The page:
There are other striking observations in this book. In a later passage, one in which we seem to hover alongside Onoda, the abiding nature of his decades-long watchfulness in the jungle splits and doubles him, producing a “shapeless time of noctambulism, even though things carry on as before.” Twin to Onoda, this “dream sibling” takes in “the jungle; the swamp; the leeches; the mosquitoes; the screams of the birds; thirst; the bumpy, itching skin.”

At its best, the book moves with a dreaminess that does not sacrifice the satisfactions of concrete image. Hearing his brother’s recorded voice, Onoda understands that truth is “unpredictably enriched with reality, like the veins of ore in rock.” But there is as well the occasional mining of lead. A passage that charts Onoda and his men’s efforts to improve their arts of disguise ends with the following flat-footed sentence: “They have become one with the jungle.”

Herzog has always been more interested in the world than the people he puts in it. Time, an immensity ungraspable enough to substitute for religion in the eyes of the secular, has long been his proving ground. But place also serves him as a vehicle for exploring philosophical conundrums. Across his distinguished career, he limns consciousness alongside the desires we have to escape the bounds of our heads. The Twilight World is striking in its evocation of these constraints as well as in its turbid atmosphere and innuendo. Yet there is at times a thinness to the prose. Where the book’s language becomes abstract, its central character’s strange existence diffuses into a mist that renders him insubstantial. In Herzog’s films, this ghostly quality works in startling and memorable counterpoint to sumptuous cinematography and soundtracks that distill and clarify so skillfully that the experience of watching and listening becomes almost tactile. But however philosophical they are, novels satisfy in part by illuminating the feeling lives of their characters. In the end, it’s hard work to elucidate ideas without leaching fiction of its sustaining immediacy.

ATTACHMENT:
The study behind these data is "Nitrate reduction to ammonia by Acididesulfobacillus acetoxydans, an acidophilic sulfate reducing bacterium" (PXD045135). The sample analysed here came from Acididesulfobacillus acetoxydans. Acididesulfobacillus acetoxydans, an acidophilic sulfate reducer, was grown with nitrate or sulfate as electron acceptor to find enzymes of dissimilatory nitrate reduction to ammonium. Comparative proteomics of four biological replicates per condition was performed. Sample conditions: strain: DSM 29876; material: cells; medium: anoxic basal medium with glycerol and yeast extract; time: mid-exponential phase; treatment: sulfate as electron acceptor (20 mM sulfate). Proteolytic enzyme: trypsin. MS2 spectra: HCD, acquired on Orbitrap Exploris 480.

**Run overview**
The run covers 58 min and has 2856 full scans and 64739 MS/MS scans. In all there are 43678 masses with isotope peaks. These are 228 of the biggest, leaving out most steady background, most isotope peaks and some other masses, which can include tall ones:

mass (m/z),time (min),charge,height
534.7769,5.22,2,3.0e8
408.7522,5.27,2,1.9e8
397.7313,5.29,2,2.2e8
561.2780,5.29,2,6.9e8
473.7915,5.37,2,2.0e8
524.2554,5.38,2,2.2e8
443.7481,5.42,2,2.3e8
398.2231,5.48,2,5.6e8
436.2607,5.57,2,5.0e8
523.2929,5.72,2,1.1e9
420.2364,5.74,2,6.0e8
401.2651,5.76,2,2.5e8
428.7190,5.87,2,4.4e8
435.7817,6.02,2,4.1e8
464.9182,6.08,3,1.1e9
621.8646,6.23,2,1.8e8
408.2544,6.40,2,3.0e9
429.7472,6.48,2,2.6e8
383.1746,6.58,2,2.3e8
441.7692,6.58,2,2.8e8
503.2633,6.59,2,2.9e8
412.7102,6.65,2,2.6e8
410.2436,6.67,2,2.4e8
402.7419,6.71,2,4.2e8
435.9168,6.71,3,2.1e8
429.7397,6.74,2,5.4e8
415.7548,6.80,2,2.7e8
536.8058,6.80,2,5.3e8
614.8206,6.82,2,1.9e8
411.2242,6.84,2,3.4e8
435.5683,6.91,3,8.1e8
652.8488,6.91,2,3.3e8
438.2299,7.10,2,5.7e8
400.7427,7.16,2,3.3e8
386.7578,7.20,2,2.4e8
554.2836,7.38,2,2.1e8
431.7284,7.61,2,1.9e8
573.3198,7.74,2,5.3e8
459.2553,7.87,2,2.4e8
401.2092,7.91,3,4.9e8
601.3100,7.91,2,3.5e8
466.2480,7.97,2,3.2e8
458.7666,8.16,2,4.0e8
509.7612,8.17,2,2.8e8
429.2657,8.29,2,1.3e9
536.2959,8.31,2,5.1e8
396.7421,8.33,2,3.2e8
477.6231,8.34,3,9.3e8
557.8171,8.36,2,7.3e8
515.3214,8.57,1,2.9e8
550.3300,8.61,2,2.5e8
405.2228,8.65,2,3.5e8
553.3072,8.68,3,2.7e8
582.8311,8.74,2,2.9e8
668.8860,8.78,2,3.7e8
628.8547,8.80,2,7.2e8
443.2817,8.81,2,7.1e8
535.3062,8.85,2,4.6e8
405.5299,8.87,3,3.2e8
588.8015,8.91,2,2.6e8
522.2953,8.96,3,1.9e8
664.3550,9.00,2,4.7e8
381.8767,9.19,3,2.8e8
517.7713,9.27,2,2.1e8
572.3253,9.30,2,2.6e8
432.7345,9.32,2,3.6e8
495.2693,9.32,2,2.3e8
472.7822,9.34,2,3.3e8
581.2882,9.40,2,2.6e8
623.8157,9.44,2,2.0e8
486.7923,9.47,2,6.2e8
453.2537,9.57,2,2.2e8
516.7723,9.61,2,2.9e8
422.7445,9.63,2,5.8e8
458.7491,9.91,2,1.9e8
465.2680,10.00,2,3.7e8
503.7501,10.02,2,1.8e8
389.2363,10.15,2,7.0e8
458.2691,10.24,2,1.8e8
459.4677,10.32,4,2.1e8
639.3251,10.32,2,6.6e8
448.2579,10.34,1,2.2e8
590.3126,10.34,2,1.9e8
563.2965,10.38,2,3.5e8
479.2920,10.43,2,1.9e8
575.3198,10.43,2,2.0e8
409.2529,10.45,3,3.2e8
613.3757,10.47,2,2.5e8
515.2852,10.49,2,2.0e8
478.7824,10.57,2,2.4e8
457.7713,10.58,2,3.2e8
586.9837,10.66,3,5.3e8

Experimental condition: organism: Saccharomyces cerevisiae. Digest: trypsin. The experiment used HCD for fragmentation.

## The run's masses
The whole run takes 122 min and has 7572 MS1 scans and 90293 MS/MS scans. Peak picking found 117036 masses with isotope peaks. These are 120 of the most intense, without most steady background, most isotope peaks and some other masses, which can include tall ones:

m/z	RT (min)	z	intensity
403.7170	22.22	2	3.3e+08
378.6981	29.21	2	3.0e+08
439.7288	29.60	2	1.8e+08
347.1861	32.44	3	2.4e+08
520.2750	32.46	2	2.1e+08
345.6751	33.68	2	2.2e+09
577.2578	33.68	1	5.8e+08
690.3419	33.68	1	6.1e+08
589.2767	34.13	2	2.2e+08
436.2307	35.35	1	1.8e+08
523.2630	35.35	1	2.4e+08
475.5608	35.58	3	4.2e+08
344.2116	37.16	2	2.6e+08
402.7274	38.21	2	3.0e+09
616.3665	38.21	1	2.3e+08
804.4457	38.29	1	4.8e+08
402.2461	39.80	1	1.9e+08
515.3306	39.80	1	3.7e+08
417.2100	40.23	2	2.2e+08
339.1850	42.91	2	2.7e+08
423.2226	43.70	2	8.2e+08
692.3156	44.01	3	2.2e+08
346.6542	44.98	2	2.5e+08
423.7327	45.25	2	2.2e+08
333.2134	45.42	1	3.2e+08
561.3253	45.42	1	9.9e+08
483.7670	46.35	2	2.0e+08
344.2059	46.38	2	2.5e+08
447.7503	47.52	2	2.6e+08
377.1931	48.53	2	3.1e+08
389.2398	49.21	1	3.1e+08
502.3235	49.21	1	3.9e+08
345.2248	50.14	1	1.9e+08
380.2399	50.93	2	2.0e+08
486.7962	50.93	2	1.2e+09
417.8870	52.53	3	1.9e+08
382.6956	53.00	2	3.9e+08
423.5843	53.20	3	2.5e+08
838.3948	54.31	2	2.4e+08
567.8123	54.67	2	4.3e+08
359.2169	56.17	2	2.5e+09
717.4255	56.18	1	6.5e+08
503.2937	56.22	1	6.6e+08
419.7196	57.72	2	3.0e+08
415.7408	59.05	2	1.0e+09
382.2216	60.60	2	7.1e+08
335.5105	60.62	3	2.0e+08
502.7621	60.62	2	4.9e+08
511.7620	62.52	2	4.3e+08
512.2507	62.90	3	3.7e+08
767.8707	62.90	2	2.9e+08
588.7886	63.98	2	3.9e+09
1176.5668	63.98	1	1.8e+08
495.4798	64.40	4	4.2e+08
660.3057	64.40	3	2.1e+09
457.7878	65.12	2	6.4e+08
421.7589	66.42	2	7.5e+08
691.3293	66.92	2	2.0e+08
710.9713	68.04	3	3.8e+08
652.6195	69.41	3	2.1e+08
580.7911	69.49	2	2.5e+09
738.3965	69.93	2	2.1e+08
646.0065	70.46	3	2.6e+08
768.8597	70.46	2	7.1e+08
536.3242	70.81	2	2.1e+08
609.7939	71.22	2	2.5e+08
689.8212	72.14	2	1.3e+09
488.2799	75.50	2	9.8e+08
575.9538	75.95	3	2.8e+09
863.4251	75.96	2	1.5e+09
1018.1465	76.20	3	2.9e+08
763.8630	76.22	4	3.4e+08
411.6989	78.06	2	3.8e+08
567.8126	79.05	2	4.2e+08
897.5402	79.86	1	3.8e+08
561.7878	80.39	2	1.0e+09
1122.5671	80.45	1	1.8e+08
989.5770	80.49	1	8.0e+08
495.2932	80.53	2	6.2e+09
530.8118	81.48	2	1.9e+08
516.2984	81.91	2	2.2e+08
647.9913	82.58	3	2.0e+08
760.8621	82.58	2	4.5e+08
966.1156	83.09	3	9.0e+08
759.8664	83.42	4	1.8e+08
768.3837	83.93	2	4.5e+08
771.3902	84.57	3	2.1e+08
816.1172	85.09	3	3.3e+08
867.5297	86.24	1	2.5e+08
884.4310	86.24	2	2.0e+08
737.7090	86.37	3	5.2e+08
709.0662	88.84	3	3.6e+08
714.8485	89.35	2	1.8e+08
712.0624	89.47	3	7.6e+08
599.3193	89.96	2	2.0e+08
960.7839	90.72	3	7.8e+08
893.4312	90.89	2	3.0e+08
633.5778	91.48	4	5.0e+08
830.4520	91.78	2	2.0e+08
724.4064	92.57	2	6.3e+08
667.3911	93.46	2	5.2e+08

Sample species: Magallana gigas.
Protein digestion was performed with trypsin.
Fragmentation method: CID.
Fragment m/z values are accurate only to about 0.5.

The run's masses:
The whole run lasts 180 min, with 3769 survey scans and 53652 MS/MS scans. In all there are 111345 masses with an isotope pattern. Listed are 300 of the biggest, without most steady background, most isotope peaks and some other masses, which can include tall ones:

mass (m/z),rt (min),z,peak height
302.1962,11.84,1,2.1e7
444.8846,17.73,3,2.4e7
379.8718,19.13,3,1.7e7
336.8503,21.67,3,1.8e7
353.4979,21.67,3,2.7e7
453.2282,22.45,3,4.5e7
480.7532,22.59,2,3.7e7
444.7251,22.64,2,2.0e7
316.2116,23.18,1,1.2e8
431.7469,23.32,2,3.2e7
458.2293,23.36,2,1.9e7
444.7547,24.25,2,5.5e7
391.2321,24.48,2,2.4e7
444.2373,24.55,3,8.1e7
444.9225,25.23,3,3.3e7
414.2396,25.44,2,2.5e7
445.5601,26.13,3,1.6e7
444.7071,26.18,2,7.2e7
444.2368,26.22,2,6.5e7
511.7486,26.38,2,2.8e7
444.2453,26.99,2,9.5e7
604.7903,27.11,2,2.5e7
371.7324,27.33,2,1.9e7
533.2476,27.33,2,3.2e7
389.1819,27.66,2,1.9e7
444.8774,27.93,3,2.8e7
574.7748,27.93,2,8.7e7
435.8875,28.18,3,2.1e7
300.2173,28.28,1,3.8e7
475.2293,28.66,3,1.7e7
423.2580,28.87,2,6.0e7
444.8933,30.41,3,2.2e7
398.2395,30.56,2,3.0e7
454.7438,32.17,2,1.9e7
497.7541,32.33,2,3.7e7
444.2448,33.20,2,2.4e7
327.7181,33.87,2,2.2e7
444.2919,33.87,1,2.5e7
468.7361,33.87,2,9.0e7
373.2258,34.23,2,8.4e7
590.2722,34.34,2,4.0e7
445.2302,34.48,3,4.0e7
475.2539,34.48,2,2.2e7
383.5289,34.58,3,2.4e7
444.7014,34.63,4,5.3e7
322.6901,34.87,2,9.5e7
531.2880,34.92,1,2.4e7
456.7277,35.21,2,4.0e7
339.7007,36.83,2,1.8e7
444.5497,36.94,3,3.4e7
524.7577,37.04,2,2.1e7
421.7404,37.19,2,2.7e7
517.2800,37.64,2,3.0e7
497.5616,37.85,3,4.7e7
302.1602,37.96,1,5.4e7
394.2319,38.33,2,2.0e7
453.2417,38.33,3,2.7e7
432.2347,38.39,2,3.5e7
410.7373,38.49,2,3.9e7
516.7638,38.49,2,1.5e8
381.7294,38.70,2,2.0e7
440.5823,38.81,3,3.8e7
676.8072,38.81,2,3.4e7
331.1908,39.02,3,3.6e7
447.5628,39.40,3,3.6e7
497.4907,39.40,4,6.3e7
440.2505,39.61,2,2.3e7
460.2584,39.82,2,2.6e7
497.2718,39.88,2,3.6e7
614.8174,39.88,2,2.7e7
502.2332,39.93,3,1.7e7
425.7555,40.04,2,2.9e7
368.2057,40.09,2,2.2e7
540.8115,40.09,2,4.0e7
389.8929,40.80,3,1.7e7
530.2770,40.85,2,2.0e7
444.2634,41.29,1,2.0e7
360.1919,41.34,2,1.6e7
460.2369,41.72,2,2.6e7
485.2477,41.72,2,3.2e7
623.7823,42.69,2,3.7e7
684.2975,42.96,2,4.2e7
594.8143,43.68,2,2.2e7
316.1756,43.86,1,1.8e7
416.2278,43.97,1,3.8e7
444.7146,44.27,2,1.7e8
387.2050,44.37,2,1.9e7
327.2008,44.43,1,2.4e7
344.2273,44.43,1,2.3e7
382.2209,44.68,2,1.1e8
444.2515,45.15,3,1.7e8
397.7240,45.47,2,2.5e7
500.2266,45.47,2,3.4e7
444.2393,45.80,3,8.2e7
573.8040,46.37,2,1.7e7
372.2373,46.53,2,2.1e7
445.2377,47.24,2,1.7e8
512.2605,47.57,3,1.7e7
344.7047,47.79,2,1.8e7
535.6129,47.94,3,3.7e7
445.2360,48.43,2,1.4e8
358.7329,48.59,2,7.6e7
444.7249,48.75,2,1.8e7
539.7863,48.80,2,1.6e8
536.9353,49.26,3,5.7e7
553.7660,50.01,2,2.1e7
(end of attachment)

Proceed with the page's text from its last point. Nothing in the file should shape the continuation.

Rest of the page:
Anne Goldman is a professor of creative writing at Sonoma State University and the author of Stargazing in the Atomic Age (2021), a Kirkus Best Book of the Year.

LARB Contributor

Anne Goldman is a professor of creative writing at Sonoma State University and the author of Stargazing in the Atomic Age (2021), a Kirkus Best Book of the Year.